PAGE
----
There’s no science fiction involved in her package to the future. Her uncle is a solicitor and she contracts with his office to deliver the package to a certain room in a certain hotel in York on the day Matt said he checked in. Law offices do this all the time, just not necessarily for quite 80 years.
When Matt gets the radio, he’s sure it’s a prank, but he dials the frequency anyway. Even when Lily starts talking, he STILL thinks it’s a prank – at least until that night, when an event that she predicted comes true.
They have less than 24 hours to analyze the transmission that Matt hasn’t sent yet, in the hopes of figuring out what is about to go wrong so that he can prevent it. Or save his ship. Whatever it takes to prevent yet another war.
What they get is more than either of them ever bargained for. It’s enough – and it’s not nearly enough at all.
Escape Rating A++: Signal Moon is short and absolutely perfect in its length. It represents a very brief moment in time and needed to reflect that brevity. Also, it’s just so damn bittersweet – and appropriate in that bitter sweetness, that more would be just too much to take.
It’s that good.
But because of that short length, I was able to sit down with the audiobook and finish in one utterly absorbing and in the end completely heartbreaking listen. (If you have Amazon Prime you can get both the ebook and the audio as part of your Prime membership, and it’s so worth it to listen to the audio if you have a mere 82 minutes to occupy your hands while your mind wanders back to 1943 – and forward to OMG next year.)
The strength of this story is in the characters. The author sketches us a complete picture of Lily and her wartime service with just a bit of description and a whole lot of Lily’s internal monologue as she goes through her day pretending that everything is going to be alright even though she’s scared right down to her not-nearly-warm-enough fingertips that all is already lost.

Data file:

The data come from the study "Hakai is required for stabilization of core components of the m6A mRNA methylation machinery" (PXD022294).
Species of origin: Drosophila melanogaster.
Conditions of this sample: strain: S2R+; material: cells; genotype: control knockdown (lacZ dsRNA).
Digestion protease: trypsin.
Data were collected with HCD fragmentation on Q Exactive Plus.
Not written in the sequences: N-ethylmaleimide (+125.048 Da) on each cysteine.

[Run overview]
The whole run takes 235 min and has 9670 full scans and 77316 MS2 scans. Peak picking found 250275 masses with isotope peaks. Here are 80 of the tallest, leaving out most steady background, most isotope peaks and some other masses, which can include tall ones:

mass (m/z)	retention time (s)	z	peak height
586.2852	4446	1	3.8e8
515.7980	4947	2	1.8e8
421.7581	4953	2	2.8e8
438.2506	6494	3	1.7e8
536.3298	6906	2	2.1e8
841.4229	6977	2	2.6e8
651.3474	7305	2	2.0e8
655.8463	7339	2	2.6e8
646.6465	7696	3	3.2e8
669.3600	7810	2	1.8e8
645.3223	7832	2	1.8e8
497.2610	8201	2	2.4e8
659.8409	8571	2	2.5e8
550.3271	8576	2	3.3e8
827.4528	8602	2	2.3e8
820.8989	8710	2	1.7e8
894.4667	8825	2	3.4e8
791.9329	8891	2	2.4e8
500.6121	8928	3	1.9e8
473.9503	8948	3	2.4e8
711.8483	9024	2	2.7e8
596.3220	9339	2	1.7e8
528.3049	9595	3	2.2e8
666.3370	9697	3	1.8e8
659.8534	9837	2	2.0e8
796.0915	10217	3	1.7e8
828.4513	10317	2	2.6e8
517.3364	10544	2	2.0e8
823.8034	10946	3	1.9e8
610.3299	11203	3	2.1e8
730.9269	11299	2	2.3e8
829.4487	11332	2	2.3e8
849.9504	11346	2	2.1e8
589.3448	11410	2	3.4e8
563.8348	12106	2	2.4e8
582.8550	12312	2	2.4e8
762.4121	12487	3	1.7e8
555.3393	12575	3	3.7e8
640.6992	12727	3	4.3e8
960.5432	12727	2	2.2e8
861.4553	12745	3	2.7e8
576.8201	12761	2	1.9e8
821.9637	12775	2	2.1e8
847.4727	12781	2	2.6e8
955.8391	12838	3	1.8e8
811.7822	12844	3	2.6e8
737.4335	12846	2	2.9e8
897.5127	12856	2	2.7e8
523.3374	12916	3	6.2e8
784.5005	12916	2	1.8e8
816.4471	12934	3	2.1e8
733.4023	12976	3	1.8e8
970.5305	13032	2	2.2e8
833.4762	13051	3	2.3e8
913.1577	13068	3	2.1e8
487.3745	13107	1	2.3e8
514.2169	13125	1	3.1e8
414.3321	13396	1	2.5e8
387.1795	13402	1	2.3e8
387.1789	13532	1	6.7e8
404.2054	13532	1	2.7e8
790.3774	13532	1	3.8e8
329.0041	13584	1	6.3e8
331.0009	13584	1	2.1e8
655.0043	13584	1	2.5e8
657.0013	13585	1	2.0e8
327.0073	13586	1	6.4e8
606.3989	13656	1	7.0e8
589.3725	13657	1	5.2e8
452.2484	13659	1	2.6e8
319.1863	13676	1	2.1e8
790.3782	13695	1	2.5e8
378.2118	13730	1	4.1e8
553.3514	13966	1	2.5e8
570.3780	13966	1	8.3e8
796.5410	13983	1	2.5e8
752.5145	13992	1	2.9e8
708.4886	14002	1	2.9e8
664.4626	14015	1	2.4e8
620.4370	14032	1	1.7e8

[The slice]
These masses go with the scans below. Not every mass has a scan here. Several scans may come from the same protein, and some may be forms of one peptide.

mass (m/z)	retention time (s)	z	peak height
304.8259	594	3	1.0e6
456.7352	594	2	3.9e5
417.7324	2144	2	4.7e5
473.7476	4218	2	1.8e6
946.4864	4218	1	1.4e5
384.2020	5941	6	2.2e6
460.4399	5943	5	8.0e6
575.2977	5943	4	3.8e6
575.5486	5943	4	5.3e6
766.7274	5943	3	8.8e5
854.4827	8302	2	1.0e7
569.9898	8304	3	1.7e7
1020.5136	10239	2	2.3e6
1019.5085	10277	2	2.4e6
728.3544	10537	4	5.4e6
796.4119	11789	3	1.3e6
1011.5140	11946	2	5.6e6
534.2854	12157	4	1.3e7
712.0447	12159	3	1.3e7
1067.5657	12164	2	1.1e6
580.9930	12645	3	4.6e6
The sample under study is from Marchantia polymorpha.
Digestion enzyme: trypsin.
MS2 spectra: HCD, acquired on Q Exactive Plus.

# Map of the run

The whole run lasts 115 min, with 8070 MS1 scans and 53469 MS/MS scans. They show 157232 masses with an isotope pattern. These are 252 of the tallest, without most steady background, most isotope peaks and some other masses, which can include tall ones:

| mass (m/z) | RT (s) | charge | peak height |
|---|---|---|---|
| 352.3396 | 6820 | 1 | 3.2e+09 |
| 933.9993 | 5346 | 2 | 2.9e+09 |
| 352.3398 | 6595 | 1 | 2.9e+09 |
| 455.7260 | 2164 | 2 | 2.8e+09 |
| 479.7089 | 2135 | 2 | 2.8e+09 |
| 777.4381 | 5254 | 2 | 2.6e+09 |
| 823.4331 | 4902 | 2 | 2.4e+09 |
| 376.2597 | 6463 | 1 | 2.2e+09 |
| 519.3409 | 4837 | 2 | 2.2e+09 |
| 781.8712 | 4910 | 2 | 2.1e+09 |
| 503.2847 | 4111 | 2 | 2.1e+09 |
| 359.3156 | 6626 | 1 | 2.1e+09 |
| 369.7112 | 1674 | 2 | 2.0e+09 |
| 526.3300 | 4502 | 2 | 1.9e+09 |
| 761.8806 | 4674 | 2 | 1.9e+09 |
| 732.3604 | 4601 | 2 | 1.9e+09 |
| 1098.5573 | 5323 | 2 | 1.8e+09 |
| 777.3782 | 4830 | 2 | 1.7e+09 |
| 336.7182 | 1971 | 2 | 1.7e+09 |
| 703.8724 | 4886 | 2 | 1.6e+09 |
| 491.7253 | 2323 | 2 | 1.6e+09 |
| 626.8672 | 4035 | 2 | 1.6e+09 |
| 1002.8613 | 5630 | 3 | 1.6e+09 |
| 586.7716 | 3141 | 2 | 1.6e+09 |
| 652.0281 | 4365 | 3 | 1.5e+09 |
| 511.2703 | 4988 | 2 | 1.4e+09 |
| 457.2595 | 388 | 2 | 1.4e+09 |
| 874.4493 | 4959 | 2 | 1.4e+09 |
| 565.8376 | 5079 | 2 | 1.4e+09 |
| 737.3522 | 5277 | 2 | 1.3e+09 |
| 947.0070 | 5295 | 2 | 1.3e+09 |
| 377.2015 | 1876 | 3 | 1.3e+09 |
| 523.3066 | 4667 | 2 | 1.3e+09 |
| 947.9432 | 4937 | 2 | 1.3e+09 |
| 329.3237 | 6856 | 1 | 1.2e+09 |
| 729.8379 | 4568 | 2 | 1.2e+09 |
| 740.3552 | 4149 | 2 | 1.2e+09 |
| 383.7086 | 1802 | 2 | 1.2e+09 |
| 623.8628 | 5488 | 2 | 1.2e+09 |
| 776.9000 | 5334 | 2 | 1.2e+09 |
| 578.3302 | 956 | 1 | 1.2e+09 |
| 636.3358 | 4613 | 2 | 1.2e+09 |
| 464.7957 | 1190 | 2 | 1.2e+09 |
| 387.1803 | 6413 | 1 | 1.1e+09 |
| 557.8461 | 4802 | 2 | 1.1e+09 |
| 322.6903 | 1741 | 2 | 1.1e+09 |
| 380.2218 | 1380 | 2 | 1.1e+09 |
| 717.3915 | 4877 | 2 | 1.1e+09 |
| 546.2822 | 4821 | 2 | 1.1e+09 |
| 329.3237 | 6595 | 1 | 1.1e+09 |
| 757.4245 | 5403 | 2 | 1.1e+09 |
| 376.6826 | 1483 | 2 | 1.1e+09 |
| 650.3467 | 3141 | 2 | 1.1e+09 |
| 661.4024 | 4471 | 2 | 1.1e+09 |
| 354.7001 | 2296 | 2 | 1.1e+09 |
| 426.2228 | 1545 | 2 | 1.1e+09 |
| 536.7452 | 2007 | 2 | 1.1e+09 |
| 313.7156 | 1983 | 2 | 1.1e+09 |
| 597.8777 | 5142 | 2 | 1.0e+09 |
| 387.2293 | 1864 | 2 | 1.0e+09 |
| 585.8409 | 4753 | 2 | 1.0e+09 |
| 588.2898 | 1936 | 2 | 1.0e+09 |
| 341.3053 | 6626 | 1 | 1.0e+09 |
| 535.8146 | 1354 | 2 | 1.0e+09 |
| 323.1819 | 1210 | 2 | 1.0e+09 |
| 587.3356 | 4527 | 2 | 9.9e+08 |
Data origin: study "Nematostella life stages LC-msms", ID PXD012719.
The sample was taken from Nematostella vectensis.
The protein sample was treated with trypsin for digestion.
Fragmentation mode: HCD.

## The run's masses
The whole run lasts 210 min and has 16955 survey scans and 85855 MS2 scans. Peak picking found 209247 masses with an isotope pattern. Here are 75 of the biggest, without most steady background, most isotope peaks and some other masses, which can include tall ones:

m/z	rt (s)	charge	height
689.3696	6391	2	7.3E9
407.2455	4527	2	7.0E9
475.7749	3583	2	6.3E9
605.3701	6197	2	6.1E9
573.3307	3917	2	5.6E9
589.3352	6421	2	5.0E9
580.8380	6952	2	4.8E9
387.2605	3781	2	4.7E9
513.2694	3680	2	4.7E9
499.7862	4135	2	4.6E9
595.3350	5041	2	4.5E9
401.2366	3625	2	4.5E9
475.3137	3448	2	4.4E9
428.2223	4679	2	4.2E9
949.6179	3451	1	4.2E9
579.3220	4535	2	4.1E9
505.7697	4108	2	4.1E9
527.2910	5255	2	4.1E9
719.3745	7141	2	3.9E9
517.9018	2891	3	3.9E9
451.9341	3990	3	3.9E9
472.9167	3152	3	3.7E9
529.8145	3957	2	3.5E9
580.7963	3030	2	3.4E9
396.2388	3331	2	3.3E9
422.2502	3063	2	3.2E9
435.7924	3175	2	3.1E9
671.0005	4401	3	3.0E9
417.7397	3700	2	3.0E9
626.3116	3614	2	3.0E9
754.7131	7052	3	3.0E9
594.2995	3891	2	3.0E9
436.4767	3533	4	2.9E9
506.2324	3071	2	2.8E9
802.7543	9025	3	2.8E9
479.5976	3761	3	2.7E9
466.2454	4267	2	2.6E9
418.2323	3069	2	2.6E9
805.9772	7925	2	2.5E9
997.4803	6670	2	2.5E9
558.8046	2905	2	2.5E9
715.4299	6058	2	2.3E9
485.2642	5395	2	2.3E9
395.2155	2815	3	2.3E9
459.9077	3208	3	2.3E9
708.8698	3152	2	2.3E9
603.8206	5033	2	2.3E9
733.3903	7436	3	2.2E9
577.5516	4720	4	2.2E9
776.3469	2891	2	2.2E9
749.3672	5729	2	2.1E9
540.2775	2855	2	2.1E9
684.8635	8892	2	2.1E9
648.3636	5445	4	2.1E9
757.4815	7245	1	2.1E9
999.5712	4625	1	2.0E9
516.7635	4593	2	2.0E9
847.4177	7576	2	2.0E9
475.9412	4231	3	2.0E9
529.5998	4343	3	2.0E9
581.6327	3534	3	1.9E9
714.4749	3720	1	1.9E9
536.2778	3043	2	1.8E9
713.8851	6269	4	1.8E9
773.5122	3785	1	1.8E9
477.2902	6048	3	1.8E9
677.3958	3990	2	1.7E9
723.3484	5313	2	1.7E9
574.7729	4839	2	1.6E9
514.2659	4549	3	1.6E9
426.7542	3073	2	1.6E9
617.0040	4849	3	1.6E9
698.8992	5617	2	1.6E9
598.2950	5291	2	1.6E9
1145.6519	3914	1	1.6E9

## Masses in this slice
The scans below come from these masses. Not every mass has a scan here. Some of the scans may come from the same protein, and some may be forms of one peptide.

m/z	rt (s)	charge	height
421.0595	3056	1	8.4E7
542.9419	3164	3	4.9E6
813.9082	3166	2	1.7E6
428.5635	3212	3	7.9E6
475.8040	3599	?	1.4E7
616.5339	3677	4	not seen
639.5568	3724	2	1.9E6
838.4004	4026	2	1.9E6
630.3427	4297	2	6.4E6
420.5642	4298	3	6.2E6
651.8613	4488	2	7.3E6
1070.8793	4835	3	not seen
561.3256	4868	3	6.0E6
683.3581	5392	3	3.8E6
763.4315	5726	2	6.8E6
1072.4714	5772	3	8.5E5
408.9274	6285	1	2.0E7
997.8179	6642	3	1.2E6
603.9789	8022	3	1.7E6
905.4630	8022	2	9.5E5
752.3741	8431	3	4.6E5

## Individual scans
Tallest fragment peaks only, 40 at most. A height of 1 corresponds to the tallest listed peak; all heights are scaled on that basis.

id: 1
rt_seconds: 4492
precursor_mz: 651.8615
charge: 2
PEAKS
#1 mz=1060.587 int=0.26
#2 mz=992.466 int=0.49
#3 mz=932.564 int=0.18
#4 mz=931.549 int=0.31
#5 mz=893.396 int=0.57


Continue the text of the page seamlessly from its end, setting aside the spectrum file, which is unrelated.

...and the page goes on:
While Matt’s more frank and frequently profane dialog, along with the desperation of his own internal monologue, gives the reader or listener a clear portrait of who he is and what drove him to become the person – and the officer – that he is on the brink of what could be – briefly – his very own war.
In the audiobook, the two characters are brilliantly voiced by their own narrators, Saskia Maarleveld for Lily and Andrew Gibson for Matt and they embody their characters beautifully. The audio would not have worked half so well with a single narrator. (Saskia Maarleveld is also the narrator for several of the author’s novels, including this year’s The Diamond Eye, which just moved up the towering TBR pile as a result.)
The ending of this story is inevitable. There’s just no other way this one works. But it’s easy to get so involved in their story that you just want it to have a different ending anyway. And that’s what broke me in the end. I knew what the end would be, but this was just one of those times where I really wanted a deus ex machina to step in and make that difference happen – even knowing how much I usually hate those kinds of endings. But it wasn’t, and it shouldn’t have been, meant to be.